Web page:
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Pepper (Inspector of Taxes) v Hart [1993] AC 593; [1992] 3 WLR 1032; [1993] 1 All ER 42

By Oxbridge Law TeamUpdated 16/03/2024 12:52

Judgement for the case Pepper (Inspector of Taxes) v Hart


  • Parliamentary privilege safeguards free speech in Parliament, prohibiting questioning of proceedings.

    • Courts may refer to parliamentary material when interpreting statutes, especially if ambiguous.

    • The Bill of Rights 1689 upholds the immunity of parliamentary proceedings from external scrutiny.

  • Taxation of employment benefits, including directors', is vital for revenue.

    • Concessionary schemes for school staff's sons promote education.

    • Quantifying non-monetary benefits for tax purposes is crucial. Employees may offset benefits by paying reduced fees.

  • The Finance Act 1976 likely addresses tax treatment of benefits.

    • The Hansard rule, limiting references to parliamentary proceedings in statute interpretation, is evolving.

    • Courts may relax this rule when legislation is ambiguous, obscure, or leads to absurd outcomes.

  • Clear ministerial statements aid statute interpretation. The ongoing debate revolves around whether to relax rules on referencing parliamentary proceedings for a more flexible approach to statutory interpretation. Balancing clarity and justice is essential.


  • Mr. J. T. Hart, Mr. M. J. P. Knott, Mr. T. Southall, Mr. H. J. Campbell-Ferguson, Dr. D. M. Penter, Mr. B. B. White, Mr. J. P. Knee, Mr. W. J. Denny, Mr. A. J. Hunter and Mr. C. Nicholls (since deceased) ("The Taxpayers") were employed as staff members at Malvern College (“School”) a fee-paying public School, and were considered higher-paid employees under section 61 of the Finance Act 1976.

  • The School implemented a concessionary fees scheme, allowing the Taxpayers, as staff members, to have their sons educated at one-fifth of the fees charged to other parents.

    • The School retained absolute discretion to admit any boy and could withdraw the concession at its discretion.

    • During the relevant years, the School had surplus pupil capacity, enabling them to admit the Taxpayers' sons without denying entry to other qualified boys.

  • For the tax years from 1983-84 to 1985-86, the Taxpayers were assessed for Schedule E income tax based on the benefits received through the concessionary scheme, treated as "emoluments" of their employment under section 61 of the 1976 Act.

    • The cash equivalent of these benefits was subject to income tax as per section 63 of the Act.

    • The Taxpayers conceded receiving an emolument but argued that the cash equivalent should be determined using the principle of marginal costing.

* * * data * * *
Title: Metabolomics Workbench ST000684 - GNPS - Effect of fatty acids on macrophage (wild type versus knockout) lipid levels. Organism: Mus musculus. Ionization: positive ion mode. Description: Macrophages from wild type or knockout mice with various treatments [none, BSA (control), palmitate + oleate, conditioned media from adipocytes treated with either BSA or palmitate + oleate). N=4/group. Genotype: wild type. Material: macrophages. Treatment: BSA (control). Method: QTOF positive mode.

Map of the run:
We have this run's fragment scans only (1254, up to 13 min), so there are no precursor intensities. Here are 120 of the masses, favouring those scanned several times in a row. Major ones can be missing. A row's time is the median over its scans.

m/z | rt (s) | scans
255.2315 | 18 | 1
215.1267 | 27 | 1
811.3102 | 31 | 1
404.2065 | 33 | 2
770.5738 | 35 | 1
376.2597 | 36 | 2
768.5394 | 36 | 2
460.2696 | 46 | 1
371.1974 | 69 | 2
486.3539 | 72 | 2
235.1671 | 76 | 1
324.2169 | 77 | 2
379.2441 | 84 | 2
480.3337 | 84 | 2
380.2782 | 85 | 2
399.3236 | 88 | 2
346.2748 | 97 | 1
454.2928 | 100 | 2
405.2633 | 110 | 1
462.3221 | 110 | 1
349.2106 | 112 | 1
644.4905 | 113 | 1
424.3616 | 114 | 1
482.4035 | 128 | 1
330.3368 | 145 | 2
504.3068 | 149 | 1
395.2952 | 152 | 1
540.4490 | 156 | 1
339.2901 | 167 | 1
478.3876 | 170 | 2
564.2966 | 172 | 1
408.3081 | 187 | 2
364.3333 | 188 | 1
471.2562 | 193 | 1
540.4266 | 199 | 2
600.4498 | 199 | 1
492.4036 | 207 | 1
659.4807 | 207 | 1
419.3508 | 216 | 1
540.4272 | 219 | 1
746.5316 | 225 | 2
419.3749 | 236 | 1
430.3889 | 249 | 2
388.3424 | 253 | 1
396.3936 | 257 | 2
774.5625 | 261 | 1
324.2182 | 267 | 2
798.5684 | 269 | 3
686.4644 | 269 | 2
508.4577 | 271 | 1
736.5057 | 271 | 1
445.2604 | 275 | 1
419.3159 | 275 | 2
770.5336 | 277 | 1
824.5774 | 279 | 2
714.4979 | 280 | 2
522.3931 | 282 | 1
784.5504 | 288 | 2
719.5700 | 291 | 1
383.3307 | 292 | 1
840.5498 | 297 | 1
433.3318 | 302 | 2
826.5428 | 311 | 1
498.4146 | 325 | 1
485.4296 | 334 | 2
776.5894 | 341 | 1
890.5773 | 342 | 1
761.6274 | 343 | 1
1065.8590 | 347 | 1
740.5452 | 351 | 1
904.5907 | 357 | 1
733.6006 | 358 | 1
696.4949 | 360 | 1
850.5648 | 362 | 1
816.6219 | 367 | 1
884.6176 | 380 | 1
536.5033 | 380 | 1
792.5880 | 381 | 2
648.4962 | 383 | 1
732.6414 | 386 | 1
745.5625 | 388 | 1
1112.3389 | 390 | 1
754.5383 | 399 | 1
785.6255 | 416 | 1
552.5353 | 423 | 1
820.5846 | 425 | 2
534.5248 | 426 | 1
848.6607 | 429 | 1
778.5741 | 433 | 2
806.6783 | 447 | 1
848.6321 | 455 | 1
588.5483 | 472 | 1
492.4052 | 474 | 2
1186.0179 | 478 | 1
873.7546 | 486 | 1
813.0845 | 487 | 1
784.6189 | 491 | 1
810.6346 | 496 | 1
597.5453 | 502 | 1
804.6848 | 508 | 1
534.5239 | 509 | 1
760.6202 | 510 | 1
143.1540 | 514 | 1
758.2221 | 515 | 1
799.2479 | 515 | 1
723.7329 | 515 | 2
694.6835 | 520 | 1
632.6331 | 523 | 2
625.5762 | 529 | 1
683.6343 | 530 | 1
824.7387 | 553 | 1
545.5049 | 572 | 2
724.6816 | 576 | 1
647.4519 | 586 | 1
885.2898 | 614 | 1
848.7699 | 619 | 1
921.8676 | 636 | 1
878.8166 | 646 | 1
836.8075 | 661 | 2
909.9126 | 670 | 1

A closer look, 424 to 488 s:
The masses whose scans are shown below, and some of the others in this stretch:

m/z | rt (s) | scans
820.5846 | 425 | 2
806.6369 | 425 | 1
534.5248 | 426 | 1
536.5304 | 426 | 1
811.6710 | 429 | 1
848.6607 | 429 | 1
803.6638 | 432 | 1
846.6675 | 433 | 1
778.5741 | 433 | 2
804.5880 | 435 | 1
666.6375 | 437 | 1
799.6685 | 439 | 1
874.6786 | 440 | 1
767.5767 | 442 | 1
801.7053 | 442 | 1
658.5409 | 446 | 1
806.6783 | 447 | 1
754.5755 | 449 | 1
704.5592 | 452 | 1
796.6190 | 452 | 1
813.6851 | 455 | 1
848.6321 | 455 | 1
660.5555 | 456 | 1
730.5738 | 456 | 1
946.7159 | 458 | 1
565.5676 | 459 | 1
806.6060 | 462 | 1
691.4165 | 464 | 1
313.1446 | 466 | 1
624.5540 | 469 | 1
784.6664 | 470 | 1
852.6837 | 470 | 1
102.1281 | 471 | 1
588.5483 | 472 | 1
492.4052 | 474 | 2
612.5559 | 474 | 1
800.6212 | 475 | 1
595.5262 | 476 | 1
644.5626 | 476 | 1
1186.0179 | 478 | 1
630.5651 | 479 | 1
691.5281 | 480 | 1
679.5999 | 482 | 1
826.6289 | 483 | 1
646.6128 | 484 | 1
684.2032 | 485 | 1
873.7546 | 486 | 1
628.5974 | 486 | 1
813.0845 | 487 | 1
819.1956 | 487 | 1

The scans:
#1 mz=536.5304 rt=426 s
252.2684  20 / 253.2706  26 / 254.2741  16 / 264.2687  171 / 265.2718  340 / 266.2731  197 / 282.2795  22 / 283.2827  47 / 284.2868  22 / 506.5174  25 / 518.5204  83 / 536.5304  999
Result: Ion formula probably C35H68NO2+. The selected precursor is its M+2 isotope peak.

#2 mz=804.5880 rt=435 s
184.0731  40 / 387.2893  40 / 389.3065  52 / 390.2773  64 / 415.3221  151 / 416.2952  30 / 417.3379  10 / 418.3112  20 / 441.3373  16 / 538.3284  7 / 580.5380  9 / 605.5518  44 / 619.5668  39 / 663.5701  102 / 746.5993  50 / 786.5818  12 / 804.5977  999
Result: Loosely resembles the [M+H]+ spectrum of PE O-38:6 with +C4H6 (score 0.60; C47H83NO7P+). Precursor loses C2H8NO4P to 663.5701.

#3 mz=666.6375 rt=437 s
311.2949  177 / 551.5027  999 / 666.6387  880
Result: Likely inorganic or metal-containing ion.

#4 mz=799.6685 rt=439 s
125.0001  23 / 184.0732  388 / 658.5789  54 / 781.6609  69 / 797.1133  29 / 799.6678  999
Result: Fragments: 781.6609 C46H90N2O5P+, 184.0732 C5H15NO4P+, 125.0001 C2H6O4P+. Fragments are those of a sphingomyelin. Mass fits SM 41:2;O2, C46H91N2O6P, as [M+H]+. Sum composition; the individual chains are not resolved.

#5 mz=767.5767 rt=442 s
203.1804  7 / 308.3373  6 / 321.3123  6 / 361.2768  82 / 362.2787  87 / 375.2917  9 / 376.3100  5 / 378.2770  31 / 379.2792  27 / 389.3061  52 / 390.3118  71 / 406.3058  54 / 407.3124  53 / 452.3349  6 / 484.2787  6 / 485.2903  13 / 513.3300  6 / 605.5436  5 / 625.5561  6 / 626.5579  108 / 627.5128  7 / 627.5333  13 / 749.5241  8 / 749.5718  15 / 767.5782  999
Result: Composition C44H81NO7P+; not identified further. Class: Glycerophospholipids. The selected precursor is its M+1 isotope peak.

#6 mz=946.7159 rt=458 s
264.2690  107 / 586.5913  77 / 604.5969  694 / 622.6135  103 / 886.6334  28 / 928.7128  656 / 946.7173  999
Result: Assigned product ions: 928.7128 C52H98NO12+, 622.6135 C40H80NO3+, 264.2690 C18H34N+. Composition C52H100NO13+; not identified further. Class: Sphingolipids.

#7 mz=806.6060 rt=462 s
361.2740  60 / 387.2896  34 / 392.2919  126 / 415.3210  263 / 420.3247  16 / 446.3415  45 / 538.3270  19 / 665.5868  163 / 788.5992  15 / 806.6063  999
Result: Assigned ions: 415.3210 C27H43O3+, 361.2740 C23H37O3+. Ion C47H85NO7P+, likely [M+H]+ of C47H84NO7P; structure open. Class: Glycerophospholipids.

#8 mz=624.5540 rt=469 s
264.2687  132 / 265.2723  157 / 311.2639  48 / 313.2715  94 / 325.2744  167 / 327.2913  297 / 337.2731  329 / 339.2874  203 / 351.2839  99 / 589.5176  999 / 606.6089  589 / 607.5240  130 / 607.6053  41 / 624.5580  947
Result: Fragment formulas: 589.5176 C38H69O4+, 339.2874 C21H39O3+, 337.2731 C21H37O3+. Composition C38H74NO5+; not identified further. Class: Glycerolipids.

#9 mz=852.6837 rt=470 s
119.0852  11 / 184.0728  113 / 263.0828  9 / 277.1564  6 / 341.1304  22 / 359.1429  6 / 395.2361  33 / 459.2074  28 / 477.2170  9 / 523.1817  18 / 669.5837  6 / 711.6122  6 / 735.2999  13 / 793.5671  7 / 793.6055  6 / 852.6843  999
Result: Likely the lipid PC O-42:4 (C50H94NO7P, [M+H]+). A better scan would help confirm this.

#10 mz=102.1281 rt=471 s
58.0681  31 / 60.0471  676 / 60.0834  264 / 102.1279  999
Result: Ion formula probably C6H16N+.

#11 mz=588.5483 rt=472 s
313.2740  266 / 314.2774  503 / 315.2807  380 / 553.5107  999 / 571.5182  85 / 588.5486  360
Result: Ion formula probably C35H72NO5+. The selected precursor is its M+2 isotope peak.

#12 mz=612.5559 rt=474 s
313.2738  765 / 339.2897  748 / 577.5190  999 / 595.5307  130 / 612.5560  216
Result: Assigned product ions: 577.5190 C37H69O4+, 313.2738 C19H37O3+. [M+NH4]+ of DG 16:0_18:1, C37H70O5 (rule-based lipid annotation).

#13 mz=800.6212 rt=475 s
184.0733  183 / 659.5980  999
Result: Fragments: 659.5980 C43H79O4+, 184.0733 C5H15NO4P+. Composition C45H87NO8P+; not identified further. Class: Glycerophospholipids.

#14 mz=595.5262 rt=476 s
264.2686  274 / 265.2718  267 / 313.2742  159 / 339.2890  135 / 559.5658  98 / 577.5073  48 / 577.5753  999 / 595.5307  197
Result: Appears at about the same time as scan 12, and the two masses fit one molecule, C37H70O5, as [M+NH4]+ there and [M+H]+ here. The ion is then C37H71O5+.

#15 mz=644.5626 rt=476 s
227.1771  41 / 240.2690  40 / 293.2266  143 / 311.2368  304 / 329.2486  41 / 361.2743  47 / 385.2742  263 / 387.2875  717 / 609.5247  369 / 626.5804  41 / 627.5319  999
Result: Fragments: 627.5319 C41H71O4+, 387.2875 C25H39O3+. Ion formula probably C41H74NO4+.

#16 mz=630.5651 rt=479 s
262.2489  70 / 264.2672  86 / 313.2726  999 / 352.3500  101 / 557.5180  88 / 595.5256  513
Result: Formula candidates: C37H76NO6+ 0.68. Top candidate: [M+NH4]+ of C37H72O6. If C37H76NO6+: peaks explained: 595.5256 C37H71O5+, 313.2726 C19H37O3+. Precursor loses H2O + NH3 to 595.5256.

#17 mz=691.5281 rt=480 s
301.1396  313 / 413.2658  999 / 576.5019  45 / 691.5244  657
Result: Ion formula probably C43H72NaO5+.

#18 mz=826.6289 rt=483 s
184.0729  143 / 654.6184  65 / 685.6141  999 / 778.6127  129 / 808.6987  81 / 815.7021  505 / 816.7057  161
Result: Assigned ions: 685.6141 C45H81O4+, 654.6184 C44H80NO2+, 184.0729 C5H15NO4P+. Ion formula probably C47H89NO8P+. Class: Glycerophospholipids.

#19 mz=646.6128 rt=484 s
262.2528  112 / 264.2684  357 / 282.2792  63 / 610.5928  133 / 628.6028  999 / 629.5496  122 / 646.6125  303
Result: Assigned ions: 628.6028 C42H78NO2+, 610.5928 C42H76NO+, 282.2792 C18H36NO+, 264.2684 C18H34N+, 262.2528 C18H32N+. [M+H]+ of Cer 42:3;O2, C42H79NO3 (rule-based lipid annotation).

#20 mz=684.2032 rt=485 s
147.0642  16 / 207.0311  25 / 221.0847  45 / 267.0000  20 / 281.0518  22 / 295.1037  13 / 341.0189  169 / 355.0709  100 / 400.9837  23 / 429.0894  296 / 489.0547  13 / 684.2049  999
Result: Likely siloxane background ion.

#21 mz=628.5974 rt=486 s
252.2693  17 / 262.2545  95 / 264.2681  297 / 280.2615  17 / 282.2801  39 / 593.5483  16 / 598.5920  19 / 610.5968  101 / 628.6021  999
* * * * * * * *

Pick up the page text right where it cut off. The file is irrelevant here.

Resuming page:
• The special commissioner ruled in favor of the Taxpayers, finding that the school did not incur additional expenditure in educating their sons, except for specific items of equipment and food costing less than the concessionary fees paid.

  • The judge, however, allowed an appeal by the Crown, determining that the cash equivalent of the benefit should be a rateable proportion of the overall expenditure incurred by the school for providing facilities to all pupils.

  • The Court of Appeal upheld this decision.

  • On appeal by the Taxpayers, the Appellate Committee initially heard the case but referred it to an enlarged Appellate Committee before judgment.

    • This referral aimed to determine whether the existing exclusionary rule related to the construction of statutes should be relaxed, allowing consultation of Hansard as an aid to construction.


  • The appeal was allowed, relaxing the rule against referencing Parliamentary material in statutory construction under specific conditions. Clear ministerial statements could be used without questioning Parliamentary proceedings.

  • On the interpretation of section 63 of the Finance Act 1976, Taxpayers were assessable on the extra cost of the benefit, with a dissenting view suggesting a reference to Hansard for clarification.

  • The crucial point emphasized was that the Taxpayers' sons occupied surplus places at the School, with their rights being entirely discretionary.


  • Parliamentary privilege safeguards free speech, and courts may refer to parliamentary material when interpreting statutes.

    • The Bill of Rights 1689 protects parliamentary proceedings from external scrutiny.

  • Taxation of employment benefits is for revenue, and concessionary schemes for School staff's sons raise questions about quantifying non-monetary benefits for tax purposes.

    • The Finance Act 1976 likely addresses tax treatment of benefits.

  • The ongoing debate revolves around relaxing the Hansard rule in statute interpretation, with clear ministerial statements aiding the process.

  • This case involving Taxpayers employed at a public school, assessed for income tax on concessionary benefits, highlights the balance between clarity and justice, ultimately allowing the appeal and emphasizing discretionary rights regarding surplus School places for their sons.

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